3.-At the close of your letter, you say, “ Surely you invited discussion, with the class of persons called Unitarians.” I again repeat 1 did not. I determined to have a course of lectures delivered in my church on the points at issue between us and the professors of what we call your “heresy.” And I invited the persons whom I was and am sincerely anxious to benefit, to come and hear our well-considered convictions of their errors and their consequent danger, as well as our faithful exhibitions of what we think “ a more excellent way.It will not be denied that a clergyman of any denomination, in a free country, and more especially a clergyman of the national church, has a right to preach, or authorize others to preach, in his pulpit, according to his own discretion, and invite whom he pleases to come and hear, without its being understood that he challenges either the parties so invited, or their representatives, to enter with him the lists of controversial discussion. I absolutely protest against any such understanding. I did not seek to compel the attendance of any of your body, nor yet to deny to you or them, in reply, the use of the same weapons that I had emploved in the attack. I did mean that those who pleased should come and hear us tell them a gospel which they were not told by those upon whom we looked as “ blind leaders of the blind ;” and that they should be prepared to “learn” whatever should commend itself to their consciences, under our teaching, as the truth of God. We did not, and do not, expect to be able to bring demonstration home to the hearts of any by the strength of our arguments, or by the force of our appeals ; but we anticipated that, in answer to our earnest pravers, the power of the Holy Ghost would accompany our teaching of His truth, and make it effectual to the conversion of 'souls “ from darkness to light. We propose to stand before the congregations that might assemble, neither as “superiors to instruct with superhuman authority,” nor as “ equals to discuss (if you mean by that dispute) with human and fallible reasonings:” but simply as “ ambassadors for Christ, as though God did beseech them by us, that we might pray them in Christ's stead-be ye reconciled to God.”* This is the middle position in which we stand, the mean between your two extremes ; and by God's blessing, we will continue to occupy it, until we shall have delivered our consciences, and discharged our duty to a numerous, respectable, but, in our judgment, blinded and deluded class of our fellow.countrymen.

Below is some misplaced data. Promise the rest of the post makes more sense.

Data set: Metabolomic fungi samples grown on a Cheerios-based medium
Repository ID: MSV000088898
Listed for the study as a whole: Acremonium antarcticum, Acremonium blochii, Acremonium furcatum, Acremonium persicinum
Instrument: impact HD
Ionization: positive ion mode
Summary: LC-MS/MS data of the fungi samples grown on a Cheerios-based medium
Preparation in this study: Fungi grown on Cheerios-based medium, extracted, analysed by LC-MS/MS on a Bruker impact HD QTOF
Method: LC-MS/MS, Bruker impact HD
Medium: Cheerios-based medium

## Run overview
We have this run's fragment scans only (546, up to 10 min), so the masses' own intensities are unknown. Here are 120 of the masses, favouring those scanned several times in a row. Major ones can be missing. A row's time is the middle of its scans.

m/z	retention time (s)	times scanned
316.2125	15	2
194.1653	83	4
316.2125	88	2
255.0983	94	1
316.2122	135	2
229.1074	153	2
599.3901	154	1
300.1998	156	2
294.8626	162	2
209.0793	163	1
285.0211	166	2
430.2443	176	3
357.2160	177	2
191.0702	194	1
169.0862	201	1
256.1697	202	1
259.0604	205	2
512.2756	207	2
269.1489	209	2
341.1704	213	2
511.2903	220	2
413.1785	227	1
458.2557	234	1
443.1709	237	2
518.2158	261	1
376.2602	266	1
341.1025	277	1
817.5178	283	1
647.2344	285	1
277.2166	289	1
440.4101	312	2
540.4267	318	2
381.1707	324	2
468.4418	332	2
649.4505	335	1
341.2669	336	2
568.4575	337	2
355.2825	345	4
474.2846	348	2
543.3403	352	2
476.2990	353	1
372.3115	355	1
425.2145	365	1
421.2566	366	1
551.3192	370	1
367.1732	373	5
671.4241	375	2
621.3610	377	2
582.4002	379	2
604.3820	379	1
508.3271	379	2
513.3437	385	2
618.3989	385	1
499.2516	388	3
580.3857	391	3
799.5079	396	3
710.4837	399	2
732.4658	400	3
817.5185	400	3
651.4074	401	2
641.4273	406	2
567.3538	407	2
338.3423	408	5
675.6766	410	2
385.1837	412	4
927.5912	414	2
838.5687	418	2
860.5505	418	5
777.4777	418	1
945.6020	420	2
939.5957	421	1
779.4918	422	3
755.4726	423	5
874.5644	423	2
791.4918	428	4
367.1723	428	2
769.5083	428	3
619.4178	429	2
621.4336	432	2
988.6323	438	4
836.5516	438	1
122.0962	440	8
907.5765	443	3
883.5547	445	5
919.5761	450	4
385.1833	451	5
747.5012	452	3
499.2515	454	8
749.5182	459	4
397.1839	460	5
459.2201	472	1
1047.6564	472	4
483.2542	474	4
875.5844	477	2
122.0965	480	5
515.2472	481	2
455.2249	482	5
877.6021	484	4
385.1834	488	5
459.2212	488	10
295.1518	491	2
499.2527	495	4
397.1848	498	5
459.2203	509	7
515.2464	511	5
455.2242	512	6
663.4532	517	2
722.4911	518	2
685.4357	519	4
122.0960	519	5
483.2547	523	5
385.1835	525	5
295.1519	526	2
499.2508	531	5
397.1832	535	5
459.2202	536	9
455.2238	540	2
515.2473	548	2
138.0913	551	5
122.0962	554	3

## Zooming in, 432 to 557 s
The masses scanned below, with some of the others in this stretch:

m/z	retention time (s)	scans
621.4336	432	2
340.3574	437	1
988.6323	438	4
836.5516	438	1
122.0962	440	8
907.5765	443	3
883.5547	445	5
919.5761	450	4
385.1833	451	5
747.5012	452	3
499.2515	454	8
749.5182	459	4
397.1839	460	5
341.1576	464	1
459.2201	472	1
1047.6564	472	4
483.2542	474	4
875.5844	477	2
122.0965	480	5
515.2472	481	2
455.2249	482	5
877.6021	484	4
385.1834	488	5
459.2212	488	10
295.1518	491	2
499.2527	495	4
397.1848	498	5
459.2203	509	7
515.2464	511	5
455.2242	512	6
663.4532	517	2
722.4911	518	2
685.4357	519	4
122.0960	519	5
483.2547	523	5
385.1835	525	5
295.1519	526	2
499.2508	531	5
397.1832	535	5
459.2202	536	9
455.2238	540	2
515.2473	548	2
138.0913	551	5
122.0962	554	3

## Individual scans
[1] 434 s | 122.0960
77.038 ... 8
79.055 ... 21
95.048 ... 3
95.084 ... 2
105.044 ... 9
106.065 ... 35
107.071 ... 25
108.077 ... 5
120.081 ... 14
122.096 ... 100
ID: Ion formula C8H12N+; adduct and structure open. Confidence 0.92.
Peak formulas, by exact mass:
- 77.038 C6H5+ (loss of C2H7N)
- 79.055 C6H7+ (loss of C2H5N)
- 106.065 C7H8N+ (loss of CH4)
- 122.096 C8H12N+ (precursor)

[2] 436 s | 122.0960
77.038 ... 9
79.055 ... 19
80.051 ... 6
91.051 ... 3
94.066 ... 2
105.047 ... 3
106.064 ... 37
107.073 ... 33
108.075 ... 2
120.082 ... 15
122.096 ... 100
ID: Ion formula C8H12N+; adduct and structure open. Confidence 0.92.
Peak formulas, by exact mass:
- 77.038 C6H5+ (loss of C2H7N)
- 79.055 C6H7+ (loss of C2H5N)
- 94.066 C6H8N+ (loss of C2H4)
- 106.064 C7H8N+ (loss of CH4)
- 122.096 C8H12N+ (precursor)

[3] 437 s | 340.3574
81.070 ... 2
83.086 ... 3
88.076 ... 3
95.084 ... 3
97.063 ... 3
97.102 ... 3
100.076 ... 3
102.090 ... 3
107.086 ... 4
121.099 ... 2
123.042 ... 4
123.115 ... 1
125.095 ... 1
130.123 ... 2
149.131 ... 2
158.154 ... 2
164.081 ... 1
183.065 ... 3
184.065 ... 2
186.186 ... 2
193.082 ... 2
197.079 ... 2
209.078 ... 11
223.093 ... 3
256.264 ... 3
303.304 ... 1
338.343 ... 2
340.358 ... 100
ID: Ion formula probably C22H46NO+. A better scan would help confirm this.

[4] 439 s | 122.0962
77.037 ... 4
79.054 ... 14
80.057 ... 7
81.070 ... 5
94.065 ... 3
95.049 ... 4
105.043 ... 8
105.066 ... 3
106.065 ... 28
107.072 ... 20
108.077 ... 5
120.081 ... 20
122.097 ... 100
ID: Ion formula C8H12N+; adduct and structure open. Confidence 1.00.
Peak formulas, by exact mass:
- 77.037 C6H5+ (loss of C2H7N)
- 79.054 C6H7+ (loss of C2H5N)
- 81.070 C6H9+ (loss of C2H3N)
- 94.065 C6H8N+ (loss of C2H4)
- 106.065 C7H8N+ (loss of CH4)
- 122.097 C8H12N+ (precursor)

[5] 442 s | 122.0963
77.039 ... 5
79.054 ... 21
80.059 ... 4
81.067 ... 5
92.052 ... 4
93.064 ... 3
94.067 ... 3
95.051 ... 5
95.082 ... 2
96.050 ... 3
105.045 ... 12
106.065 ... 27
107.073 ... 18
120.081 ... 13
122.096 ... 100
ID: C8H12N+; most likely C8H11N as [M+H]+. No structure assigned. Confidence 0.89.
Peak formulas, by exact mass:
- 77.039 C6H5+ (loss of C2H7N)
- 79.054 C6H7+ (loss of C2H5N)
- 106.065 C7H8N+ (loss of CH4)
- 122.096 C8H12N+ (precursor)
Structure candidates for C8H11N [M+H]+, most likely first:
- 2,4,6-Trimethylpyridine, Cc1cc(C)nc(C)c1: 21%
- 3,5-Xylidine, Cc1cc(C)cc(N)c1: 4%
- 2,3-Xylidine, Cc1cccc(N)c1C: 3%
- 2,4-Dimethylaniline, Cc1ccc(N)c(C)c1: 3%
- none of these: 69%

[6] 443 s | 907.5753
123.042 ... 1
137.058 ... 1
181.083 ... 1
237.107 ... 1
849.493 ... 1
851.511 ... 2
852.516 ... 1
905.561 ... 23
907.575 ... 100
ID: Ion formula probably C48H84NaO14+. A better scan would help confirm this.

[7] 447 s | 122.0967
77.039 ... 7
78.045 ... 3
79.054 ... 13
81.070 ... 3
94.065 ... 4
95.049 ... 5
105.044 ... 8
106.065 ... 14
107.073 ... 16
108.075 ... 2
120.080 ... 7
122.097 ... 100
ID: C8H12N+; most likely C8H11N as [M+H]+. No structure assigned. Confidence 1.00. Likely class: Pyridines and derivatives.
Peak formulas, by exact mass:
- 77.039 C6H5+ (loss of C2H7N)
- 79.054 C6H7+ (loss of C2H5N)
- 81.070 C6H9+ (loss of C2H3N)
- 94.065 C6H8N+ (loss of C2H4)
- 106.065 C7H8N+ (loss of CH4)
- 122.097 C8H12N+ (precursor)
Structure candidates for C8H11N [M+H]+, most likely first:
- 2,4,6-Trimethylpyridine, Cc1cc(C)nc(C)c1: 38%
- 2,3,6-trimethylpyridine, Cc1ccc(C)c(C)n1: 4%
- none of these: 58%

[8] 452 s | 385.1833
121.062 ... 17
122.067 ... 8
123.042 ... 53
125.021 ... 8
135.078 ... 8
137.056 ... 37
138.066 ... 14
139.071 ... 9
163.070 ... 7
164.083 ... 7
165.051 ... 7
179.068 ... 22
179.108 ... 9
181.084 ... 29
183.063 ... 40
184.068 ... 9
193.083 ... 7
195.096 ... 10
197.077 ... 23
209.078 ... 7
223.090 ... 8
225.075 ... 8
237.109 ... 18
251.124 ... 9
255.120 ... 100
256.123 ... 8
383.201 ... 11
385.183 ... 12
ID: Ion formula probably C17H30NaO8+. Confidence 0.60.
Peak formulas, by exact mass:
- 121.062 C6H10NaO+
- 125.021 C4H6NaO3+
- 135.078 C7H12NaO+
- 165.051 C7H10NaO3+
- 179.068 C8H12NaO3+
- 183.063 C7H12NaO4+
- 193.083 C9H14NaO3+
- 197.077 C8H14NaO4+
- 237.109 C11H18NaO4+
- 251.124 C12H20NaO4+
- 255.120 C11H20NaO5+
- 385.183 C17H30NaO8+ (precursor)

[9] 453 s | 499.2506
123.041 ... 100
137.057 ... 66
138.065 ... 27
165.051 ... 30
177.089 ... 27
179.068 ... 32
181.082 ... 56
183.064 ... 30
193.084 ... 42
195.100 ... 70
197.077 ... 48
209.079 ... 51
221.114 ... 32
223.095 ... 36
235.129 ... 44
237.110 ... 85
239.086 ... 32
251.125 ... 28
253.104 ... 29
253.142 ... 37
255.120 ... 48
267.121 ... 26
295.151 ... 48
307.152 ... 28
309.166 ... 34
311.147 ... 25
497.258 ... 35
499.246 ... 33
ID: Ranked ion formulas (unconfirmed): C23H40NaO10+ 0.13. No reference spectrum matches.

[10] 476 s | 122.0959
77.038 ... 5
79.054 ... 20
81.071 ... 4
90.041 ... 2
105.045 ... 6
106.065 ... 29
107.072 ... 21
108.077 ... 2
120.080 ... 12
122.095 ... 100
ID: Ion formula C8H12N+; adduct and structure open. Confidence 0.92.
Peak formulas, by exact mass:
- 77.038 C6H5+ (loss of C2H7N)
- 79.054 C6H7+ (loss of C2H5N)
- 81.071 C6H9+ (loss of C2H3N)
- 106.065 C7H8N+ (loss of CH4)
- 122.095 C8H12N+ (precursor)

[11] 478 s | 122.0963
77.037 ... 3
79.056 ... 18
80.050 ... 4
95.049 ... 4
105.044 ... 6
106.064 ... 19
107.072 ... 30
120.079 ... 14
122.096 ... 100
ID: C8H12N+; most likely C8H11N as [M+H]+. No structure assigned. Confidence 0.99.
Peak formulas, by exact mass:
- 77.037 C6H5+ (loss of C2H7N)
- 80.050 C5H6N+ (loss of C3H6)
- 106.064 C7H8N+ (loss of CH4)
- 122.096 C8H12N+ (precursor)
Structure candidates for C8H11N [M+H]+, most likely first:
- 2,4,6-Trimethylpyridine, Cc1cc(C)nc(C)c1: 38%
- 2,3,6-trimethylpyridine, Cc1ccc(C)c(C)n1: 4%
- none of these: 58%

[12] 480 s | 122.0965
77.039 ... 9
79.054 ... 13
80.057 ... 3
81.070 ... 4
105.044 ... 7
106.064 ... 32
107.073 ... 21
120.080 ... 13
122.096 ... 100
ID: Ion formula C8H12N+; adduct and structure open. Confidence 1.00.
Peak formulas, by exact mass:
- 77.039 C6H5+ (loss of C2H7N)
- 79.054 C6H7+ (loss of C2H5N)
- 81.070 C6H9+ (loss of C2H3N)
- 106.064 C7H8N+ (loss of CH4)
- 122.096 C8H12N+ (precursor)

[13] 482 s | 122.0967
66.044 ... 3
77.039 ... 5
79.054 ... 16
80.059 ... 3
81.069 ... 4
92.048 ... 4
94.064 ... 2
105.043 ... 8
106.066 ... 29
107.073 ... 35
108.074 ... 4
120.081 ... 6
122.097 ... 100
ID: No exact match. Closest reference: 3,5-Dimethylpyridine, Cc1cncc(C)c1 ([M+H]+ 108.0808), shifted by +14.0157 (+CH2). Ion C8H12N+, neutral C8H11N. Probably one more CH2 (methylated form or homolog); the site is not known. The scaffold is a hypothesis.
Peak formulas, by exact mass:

• 2 Cor. v. 20.


And now, gentlemen, having taken such notice of certain allegations in your letter as it seemed impossible to pass by, and with the full purpose of continuing in the course on which I have entered, until, through

essing of God, the grand object which I have proposed to myself

shall have been accomplished,

I remain, yours, for the truth's sake,


February 11, 1839.

Gentlemen, You proposal of discussion

o the Revs. J. Martineau, J. H. Thom, and H. Giles.

1,-You state, in your letter of the 7th ult., that “ your
has as now discussion through the press, though made for the third time,

ceived no answer." It was thought by ourselves and our
wen, that as our lectures were to be printed and published,

was afforded you of replying to them through the same
hat thus the whole subject would be fairly brought before

clerical brethren,

every facility was channel, and that the public.

In addition to this decline the proposal.

Anxiously desirou gnity, so as to PT

o this, we have offered to meet you in oral discussion ; you

esirous to bring the whole matter before this great com

to prove that we not only entertain no apprehensions as

m, but are corvinced that, by such an exposition, great good WW effected, we, the undersigned, on our own responsibility, ACCEPT

bys of discussing the momentous question between us, in the form of a correspondence in some public journal or periodical, altogether independent of the lectures.

We remain, gentlemen,
Yours, for the sake of the gospel,


February 11, 1839.

that, by the this corres

re, and ask, in

To the Rev. Fielding Ould. Rev. Sir,—The tone of your last letter makes us rejoice that, bu acceptance on your parts of discussion through the press, this o pondence may now be brought to a close.

Let us, Rev. Sir, place before you your own language, and a solemn sadness, are the feelings it betrays worthy of the occa deserved by us, or edifying to the public mind? These avion, or words_I cannot but hope that a secret consciousness of th nece of your cause has prompted your determination, and am of what schile a discerning public will approve the discretion of you

n not be slow to appreciate its motive, or the precise f your zeal for a candid anu impartial h

la Christian Minister expressing his ho tle mournful to Dind a Christian Minister exnrecs her men are hypocrites,—that they are secre Es of the cause which they publicly defend

These are your ces of the weak